Have you vowed to do more exercise as one of your New Year’s resolutions? So has the majority of the country, it seems! The month of January sees more gym membership sign-ups than ever as people try to burn off all the mince pies and turkey they ate over the Christmas period.
One of the easiest ways of incorporating exercise into your routine is by running. London is a great city to run in as it is made up of a number of scenic routes and lovely parks that can help give you that extra bit of motivation to get you off the sofa and start exercising. Not to mention that it is completely free! So no need to commit to a pricey monthly membership. In this article we outline some of the best running routes in London – hopefully inspiring you to get out there and fulfil your resolution.
Battersea Park to Westminster Loop
Starting at Battersea Park, this 10K route takes you along the Thames towards Big Ben, across Westminster bridge and back towards your start point. Along the way you will pass Lambeth Palace and MI6. And you will have the lovely Thames to glance at as you jog your way through the city. To make the run slightly shorter, simply make your loop through Lambeth Bridge, or even Vauxhall Bridge if you are really looking for a quick route.
Alternatively, you can just run around Battersea Park. The perimeter of the park is around 3K and the ground is nice and flat, making it the perfect route for those who are only just getting started with their exercise routine. Not only do you get to run alongside the Thames, but on the other side of the park there is a boating lake that looks beautiful when the sun comes out. Battersea Park is a great place to start running, and as you get better you may decide to venture towards Westminster to further challenge yourself and improve your stamina.
The beauty of the Thames Run is that you can make of it whatever you like. You have the freedom to make the run as short or as long as you want to. Depending on where you live, make your way to the closest point of the Thames as your start point. No need to worry about complex directions – simply follow the river in your desired direction. You can complete a loop by crossing one of the Thames’ many bridges, or run to a station of your choice before hopping on a tube the rest of the way home.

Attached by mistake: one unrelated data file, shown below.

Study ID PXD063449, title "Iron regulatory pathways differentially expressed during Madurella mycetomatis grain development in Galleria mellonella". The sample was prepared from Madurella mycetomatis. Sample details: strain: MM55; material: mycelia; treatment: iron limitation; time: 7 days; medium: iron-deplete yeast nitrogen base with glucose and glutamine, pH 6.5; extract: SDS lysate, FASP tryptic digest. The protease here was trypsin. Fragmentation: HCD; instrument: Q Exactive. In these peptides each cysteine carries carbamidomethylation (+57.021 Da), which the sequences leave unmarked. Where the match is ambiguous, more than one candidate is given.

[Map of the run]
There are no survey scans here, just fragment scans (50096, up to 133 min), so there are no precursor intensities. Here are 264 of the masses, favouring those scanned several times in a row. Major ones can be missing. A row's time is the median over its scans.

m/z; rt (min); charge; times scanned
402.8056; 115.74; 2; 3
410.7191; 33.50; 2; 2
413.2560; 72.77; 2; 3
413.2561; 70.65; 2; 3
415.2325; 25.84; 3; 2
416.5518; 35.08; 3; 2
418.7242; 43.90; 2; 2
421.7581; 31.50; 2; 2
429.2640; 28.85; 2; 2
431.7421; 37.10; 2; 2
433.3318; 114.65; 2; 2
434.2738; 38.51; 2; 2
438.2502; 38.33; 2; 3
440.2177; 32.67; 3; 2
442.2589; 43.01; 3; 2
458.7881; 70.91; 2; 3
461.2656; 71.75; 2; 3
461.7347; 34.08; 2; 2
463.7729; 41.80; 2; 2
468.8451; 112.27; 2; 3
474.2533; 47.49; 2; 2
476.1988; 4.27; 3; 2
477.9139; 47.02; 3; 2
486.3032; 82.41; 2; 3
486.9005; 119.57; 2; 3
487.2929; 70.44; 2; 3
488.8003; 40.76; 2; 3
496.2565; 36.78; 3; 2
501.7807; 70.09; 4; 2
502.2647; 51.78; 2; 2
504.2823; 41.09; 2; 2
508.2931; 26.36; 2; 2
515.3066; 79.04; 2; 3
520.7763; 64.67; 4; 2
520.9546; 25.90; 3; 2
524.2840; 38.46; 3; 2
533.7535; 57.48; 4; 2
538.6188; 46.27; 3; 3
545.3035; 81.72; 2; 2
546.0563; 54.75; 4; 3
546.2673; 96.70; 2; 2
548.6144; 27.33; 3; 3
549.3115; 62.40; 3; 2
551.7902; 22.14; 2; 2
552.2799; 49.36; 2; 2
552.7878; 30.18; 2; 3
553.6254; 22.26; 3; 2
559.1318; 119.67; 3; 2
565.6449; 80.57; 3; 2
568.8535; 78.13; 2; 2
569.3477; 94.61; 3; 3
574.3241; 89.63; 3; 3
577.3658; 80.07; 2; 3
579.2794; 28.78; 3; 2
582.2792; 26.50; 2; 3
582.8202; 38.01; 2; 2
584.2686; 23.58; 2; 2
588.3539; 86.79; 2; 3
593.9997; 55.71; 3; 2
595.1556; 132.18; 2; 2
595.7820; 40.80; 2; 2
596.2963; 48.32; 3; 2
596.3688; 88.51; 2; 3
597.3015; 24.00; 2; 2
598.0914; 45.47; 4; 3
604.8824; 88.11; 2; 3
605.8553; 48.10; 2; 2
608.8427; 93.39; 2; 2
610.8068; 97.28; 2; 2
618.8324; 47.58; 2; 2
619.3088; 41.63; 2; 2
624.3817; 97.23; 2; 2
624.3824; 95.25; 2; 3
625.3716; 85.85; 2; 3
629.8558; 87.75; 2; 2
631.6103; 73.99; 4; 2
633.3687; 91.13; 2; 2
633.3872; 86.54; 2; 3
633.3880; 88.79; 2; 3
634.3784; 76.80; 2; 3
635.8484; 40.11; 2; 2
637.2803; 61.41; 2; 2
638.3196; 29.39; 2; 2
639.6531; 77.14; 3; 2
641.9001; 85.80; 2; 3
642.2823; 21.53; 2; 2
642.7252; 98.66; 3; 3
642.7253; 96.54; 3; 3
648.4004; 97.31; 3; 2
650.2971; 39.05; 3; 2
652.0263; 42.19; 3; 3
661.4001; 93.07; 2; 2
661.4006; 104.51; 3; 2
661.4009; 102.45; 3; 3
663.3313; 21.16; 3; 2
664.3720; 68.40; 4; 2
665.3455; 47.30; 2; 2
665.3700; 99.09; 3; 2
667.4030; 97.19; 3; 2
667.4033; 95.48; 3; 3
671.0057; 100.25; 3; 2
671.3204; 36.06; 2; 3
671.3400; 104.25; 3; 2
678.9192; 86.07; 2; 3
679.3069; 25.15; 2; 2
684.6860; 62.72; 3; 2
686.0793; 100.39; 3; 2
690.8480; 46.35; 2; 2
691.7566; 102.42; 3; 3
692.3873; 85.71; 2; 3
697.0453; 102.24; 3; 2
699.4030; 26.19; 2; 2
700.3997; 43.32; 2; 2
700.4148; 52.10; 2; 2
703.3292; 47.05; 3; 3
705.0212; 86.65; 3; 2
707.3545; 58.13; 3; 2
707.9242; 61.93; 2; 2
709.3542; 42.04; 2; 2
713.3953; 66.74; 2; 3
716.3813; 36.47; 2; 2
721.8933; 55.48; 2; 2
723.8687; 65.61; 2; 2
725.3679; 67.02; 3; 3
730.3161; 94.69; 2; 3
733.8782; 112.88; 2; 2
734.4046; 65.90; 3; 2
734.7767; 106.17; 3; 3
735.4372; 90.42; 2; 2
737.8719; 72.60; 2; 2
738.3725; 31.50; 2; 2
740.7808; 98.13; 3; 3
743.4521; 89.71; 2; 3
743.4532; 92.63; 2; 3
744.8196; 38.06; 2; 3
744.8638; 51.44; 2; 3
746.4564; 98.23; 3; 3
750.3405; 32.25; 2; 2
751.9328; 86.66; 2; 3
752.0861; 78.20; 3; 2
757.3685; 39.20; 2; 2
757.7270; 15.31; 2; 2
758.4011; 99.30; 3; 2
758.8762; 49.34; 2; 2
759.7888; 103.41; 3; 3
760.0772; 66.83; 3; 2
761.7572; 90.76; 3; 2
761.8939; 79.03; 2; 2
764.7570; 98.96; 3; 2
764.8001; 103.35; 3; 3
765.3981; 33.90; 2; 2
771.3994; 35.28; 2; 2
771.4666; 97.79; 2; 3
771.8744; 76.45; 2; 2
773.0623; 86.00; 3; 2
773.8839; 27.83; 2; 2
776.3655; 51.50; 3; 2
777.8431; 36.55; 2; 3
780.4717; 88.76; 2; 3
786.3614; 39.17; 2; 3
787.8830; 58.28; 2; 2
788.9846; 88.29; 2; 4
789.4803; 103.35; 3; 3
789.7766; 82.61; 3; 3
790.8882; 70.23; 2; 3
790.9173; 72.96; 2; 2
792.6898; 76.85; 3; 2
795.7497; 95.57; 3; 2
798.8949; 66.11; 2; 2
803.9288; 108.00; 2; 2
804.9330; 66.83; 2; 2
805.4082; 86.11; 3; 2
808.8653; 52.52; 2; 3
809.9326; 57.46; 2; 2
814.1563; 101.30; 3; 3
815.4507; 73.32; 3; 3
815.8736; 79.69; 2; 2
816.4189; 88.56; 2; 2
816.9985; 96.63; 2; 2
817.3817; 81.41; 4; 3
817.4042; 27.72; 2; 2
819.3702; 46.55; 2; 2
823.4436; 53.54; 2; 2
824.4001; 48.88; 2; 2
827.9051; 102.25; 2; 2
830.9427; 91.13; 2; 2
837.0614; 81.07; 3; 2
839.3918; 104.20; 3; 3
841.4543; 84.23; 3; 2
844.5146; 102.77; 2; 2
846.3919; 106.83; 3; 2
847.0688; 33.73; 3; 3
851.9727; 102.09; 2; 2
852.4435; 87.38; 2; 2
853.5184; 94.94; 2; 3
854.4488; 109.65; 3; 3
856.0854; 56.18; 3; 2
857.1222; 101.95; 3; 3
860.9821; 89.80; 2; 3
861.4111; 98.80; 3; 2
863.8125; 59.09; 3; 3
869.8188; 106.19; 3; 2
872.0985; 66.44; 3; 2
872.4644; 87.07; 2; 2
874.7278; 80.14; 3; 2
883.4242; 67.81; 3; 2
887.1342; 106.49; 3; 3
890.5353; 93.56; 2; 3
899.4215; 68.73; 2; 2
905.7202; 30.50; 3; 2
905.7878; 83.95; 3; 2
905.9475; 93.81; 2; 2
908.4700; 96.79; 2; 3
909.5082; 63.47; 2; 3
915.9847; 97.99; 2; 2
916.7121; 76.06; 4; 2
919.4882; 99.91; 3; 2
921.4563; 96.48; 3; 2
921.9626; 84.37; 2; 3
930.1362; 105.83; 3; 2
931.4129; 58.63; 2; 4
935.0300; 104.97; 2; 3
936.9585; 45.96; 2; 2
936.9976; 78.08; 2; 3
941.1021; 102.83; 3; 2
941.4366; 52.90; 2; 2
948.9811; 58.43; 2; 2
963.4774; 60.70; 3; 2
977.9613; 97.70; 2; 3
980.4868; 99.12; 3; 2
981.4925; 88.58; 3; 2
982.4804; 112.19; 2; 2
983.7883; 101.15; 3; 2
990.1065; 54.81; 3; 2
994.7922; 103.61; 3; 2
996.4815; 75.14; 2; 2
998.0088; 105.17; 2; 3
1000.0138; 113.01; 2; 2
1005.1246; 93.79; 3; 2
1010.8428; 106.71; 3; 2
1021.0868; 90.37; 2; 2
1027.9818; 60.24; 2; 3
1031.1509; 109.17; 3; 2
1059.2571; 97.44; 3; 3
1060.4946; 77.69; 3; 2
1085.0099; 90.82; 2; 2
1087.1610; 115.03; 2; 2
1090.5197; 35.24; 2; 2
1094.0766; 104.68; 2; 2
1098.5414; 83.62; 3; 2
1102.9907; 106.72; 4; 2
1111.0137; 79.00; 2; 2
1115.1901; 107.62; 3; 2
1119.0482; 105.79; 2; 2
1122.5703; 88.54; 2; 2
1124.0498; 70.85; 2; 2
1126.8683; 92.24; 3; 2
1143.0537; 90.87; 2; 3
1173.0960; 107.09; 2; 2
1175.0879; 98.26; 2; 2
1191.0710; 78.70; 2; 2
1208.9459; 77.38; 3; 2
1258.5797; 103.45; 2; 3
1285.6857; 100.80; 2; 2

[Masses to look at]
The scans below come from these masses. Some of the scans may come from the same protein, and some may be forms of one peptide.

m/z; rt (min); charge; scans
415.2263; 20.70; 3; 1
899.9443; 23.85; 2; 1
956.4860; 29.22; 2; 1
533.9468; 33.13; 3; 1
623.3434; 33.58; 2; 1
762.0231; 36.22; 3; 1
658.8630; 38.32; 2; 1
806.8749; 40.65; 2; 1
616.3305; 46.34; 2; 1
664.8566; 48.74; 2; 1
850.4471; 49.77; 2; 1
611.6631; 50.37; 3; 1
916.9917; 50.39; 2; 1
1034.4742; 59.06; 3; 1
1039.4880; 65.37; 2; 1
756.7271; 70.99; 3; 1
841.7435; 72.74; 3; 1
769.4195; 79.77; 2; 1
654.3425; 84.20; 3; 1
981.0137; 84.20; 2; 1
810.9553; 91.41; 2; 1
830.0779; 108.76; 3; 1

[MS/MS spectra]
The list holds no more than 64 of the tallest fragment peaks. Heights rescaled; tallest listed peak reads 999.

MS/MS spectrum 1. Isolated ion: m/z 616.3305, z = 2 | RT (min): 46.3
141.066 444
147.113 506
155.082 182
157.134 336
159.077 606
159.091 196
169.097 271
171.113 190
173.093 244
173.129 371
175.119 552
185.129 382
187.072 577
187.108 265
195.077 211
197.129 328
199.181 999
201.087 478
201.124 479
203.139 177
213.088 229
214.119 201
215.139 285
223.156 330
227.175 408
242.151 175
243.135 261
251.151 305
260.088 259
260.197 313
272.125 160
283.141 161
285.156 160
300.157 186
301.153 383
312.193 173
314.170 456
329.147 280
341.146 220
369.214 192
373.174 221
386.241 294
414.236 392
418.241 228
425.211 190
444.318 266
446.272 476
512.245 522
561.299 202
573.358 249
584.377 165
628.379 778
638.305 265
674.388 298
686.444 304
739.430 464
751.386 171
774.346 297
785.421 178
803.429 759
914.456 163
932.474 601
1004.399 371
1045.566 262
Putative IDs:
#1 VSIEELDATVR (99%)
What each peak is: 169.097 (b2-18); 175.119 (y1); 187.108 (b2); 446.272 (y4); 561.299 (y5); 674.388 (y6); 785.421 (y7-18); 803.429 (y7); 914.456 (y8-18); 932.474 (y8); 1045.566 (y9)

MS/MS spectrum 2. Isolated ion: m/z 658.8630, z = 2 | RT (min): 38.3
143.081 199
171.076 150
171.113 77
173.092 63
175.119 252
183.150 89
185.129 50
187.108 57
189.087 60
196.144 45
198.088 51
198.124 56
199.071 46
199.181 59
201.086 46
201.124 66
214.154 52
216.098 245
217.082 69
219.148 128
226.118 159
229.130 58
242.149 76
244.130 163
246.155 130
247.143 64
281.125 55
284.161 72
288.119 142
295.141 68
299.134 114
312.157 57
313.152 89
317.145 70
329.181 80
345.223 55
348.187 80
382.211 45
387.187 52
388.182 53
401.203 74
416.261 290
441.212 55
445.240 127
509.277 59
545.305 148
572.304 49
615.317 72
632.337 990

You could even aim to run slightly further along the Thames each week. The ground along the Thames is completely flat, so you can forget any stitch inducing hills – just a beautiful river and plenty of scenic views. The Thames walkway gets very busy with pedestrians and tourists, so it is best to get an early start if you are planning on running this route.
The Diana Memorial Run
The Diana Memorial trail takes you through the four main parks of central London – Kensington Gardens, Hyde Park, Green Park and St James’ Park. As you run, you will be treated to a variety of different landmarks, multiple palaces as well as Princess Diana’s Memorial Fountain. The perfect run for those who like to take a few pictures along the way!
The trail is outlined by a number of rose brass plates in the pavement, so keep your eyes peeled for these to make sure you stay on the track. The entire route is 11.3 km, so if you are an inexperienced runner you may want to get comfortable with a few 5K runs before trying this particular route.
Richmond Park is the largest of London’s Royal Parks, making it a prime location for a run. One of the most popular running/walking tracks in the park is the Tamsin Trail, which takes you around the park’s perimeter. This trail is 11.6 km and so, depending on your ability, should take between 1hr-1hr 30 to complete.
If you’re looking to ease yourself into running with something slightly shorter, then you can redraft your route to a length more suited for your ability. You could even get involved in the Richmond Park Parkrun – an organised 5K run that takes place every Saturday at 9am. Totally free and once you join Park Run, you can take your membership barcode to any of their locations throughout London and many other UK cities.
Whatever route you decide to do, make sure to make a detour through Sawyer’s Hill to get a stunning view of London’s skyline from the hilltop. Also, keep an eye out for the deer! Richmond Park was originally opened as a deer-hunting park, and still has 300 red deer and 350 fallow deer today. Clearly, Richmond Park is a great place to run – no matter your level of ability.
Home to the Wombles, Wimbledon Common neighbours Richmond Park and is a great running spot – especially for those living locally in the Putney area. Most people start the 5K trail at the park’s famous windmill, and the route forms a loop around the park. Along the way you will see the lovely Queensmere lake, the bubbling Beverly Brook and you can also treat yourself to a tea or coffee at the Windmill Tearooms once you have finished.
If you are the kind of person who needs a goal or commitment to get those trainers on and out of the door, you could sign up to one of the many races open to amateur runners throughout the city of London.
If you’re a runner and on a house hunt, it may be a high priority for you to live somewhere close to a good running trail. Our properties in East Sheen, Barnes and Putney are in close proximity to the majority of the great running routes we have mentioned. Take a look at some of our properties for sale and to rent in South West London today.